District 112 is going to think I'm picking on them lately.
As I write this column, my older daughter is having trouble falling asleep. Tonight's anxiety stems from this week's Illinois Standard Achievement Test, being administered to all fourth through eighth graders in District 112. On an individual level, her performance on the ISATs means very little. However, in aggregate, it means everything to her school and the district, in a way that normal academic life is completely suspended.
By that I mean that our schools this week follow what might be called the Outback steakhouse theory of academic administration -- "No rules, just right!" In leading up to ISAT week, parents have been encouraged to send notes and treats. Students have been instructed to bring favorite comfort toys and relaxing games. I'm half-expecting to hear that one day this week is pajama day, or perhaps chew bubble gum day.
To some degree, all this relaxing of the rules is understandable, given what was described to me as the "high stakes" nature of the ISAT testing. The federal "No Child Left Behind" act of 2001 requires states to assess student performance, demonstrate annual improvement, and provide "highly qualified" instruction. And within District 112, we have schools that are not meeting the yearly progress guideline. That results in pressure on administrators, teachers, and in turn, students, for high scores on the tests to avoid potential or additional consequences.
None of this is unique to District 112. My Facebook friends recently chimed in from all over America, sharing similar stories of pressure, anxiety, and concern over schools that might be "teaching to the test." Some indicated that standardized test pressure is a reason they chose private schools or home schooling.
Often, friends encouraged me to downplay the importance of the test in my daughter's mind. That doesn't feel entirely right, either. Standardized testing is important on several levels, whether it is the ISAT or the more-frequent Measures of Academic Progress (MAP) testing. There has to be a way to know that all that we invest in our schools as a community is working, both on a district-wide level and all the way down to the individual. Like most parents, we use test results to understand where to focus additional energy, and where to applaud our child's talents.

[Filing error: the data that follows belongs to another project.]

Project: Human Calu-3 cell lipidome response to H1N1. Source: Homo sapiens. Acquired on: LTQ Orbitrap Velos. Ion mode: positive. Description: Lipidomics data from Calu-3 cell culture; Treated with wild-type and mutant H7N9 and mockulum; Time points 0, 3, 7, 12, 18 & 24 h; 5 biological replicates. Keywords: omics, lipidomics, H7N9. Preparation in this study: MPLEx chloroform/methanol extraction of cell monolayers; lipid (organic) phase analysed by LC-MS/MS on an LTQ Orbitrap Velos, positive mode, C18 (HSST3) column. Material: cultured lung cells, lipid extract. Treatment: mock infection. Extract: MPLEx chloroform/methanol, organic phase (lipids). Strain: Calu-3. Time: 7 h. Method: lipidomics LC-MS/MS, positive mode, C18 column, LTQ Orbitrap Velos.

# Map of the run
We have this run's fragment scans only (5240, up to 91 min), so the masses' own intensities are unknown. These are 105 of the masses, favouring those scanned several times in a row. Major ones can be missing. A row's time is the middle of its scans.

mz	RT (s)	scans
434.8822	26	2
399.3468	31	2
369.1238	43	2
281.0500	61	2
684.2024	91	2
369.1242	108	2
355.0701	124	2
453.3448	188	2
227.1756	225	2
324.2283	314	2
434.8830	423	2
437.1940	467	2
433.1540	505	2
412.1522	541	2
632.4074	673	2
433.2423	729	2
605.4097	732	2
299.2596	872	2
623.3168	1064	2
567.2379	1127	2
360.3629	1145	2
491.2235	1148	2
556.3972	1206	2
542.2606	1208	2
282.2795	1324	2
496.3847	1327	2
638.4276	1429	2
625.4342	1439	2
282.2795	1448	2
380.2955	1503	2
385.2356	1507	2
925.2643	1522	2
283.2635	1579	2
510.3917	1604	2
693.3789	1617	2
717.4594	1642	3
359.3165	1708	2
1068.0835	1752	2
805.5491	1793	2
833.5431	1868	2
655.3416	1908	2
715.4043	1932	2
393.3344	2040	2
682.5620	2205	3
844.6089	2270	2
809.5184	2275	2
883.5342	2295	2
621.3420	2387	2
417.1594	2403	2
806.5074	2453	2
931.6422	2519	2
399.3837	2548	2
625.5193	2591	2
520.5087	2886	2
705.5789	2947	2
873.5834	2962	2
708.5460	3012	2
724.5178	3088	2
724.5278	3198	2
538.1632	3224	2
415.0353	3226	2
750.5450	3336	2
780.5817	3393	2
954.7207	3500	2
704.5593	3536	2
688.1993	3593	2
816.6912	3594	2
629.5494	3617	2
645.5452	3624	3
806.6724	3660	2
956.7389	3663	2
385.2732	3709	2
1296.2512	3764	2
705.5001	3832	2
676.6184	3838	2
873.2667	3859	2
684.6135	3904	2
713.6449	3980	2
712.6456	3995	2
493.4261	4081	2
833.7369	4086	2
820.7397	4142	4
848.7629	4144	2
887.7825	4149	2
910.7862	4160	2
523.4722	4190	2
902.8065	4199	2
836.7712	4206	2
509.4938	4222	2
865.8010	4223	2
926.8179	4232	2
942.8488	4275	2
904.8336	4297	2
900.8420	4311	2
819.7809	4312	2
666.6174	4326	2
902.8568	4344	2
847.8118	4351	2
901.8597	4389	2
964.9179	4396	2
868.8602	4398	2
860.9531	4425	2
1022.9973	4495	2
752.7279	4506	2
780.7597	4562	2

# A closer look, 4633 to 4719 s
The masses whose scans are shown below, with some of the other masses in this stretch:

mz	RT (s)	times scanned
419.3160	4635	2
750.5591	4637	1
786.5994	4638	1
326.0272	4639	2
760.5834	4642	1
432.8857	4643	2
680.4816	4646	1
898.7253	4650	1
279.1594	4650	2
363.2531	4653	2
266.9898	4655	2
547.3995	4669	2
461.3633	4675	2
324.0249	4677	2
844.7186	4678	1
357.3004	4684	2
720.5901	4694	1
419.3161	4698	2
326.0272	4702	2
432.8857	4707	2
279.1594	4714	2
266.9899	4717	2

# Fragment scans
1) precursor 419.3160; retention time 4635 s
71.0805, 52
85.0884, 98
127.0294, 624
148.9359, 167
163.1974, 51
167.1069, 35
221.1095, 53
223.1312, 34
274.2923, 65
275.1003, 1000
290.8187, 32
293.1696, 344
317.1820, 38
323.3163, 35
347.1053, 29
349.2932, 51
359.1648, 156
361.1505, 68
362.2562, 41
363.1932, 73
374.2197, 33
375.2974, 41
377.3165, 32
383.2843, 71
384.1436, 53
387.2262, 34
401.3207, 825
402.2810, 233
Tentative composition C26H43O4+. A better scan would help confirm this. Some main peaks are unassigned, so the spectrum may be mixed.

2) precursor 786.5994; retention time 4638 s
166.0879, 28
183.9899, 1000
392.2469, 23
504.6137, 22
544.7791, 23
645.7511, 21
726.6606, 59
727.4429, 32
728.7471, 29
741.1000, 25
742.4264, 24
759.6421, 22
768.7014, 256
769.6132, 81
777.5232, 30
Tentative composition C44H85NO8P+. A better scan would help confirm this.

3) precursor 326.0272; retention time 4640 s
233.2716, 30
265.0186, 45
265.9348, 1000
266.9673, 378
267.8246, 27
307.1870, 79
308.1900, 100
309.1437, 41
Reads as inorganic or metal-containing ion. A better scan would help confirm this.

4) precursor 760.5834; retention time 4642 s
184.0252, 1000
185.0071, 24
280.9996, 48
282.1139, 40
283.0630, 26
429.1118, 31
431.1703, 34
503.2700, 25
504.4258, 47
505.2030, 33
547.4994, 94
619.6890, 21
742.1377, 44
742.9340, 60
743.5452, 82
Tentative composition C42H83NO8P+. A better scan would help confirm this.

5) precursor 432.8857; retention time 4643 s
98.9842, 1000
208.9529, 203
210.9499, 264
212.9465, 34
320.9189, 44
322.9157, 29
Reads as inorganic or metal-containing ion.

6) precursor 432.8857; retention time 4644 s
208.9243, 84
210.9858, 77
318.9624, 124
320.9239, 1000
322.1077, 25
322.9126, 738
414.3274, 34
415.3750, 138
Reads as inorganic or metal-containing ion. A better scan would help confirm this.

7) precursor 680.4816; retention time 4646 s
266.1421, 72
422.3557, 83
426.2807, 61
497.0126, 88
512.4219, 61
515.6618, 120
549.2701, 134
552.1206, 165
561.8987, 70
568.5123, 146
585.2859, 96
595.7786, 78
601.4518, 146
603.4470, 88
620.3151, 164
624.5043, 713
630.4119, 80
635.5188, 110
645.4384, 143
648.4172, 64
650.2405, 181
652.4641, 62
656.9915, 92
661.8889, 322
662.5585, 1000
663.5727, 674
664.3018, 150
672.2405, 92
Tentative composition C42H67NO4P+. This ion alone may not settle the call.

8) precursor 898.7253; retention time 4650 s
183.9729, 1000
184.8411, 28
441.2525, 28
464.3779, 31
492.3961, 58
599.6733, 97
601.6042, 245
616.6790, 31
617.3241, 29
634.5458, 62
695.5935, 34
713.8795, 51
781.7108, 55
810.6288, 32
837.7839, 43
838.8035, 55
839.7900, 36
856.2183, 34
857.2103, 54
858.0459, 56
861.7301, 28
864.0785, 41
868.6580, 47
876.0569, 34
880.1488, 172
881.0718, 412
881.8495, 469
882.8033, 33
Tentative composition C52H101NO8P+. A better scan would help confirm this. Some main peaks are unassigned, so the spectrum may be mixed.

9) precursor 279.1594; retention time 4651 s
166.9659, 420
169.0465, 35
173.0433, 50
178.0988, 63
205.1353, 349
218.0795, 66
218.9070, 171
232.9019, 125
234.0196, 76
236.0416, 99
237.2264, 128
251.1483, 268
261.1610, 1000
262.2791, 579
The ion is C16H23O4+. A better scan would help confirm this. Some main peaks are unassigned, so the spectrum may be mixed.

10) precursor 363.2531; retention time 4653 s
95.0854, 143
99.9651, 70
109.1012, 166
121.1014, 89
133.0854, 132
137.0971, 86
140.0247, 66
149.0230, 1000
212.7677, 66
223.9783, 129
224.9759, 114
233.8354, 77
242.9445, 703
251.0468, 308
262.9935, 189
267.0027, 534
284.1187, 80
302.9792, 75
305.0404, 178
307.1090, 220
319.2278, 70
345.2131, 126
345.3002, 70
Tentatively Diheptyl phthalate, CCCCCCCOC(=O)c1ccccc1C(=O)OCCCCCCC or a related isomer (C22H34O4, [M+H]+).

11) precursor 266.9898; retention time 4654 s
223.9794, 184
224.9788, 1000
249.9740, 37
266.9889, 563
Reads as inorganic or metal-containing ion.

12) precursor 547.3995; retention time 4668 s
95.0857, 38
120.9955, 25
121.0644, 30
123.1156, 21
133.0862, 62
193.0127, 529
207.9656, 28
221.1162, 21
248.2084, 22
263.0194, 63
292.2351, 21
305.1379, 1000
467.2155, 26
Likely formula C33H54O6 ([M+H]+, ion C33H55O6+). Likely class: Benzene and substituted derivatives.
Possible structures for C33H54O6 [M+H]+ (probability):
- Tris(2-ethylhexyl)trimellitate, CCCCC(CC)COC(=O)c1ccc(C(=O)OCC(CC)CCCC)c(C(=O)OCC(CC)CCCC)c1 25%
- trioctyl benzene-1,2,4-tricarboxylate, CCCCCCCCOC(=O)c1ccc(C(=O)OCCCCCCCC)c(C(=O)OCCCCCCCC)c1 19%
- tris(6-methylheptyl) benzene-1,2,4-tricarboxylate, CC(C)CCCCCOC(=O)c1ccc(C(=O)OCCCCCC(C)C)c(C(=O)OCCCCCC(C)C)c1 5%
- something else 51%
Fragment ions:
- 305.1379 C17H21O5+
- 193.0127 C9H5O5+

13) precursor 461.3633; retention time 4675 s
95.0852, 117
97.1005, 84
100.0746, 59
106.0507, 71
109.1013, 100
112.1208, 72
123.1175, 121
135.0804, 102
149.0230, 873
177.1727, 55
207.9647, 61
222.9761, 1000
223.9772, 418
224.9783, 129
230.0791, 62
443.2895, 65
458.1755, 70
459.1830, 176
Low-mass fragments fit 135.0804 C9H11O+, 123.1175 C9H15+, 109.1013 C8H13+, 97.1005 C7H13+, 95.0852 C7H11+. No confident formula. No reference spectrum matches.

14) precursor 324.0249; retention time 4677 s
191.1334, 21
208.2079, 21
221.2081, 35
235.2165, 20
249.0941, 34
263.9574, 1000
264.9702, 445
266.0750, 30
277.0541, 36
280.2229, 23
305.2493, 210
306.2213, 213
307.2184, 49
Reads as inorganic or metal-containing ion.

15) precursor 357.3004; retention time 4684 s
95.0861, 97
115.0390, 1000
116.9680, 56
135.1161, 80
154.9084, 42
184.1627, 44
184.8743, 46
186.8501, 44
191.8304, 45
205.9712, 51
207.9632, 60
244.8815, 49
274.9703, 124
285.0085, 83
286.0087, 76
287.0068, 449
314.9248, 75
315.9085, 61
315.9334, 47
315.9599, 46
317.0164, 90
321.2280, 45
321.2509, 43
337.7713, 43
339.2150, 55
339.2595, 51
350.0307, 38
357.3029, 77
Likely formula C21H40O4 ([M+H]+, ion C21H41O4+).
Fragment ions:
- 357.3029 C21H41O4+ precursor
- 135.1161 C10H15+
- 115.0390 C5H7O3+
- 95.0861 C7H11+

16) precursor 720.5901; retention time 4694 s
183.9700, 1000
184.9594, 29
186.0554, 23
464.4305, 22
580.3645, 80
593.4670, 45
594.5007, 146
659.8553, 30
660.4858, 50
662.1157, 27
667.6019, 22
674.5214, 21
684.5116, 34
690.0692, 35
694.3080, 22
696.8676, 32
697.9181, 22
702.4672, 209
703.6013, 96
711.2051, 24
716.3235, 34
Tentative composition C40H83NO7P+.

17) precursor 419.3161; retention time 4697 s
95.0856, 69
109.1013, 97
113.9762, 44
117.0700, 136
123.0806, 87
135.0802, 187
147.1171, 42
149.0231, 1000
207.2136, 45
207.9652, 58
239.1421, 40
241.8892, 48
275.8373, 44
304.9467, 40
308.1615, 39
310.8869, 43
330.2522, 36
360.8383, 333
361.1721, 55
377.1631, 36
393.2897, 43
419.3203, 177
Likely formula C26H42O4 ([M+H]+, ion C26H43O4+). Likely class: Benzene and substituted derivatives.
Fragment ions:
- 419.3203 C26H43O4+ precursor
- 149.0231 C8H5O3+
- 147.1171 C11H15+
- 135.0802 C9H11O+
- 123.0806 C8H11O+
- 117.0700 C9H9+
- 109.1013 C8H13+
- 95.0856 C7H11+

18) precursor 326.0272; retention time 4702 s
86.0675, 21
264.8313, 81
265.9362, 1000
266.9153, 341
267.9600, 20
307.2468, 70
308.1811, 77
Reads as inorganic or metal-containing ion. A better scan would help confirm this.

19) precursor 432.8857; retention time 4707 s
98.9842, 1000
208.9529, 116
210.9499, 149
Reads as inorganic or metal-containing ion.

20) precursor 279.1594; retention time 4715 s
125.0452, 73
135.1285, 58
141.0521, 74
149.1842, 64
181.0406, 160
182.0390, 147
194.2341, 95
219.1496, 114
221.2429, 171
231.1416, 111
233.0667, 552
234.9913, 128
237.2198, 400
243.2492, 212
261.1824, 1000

In this past weekend's , the were asked what they think of "No Child Left Behind." All of the candidates seemed to agree that the law has lost its way a bit. However, most of the candidates also know that successful, comprehensive education is critical to continuing America's competitiveness in the future.
Our district knows this first-hand. With one school failing to make what the feds define as "adequate yearly progress," and others testing lower than the area average, parents, too, are anxious about the results of this year's testing. But as the 10th District candidates indicated, the current law needs refinement. The Obama administration proposed changes in 2010. Many of the improvements considered would positively impact District 112.
I am hopeful that some of these changes can be made in the future, to relax the pressure around the annual testing. Our children deserve the opportunity to shine in multiple dimensions, not just reduced to a mathematical representation of their collective brain power.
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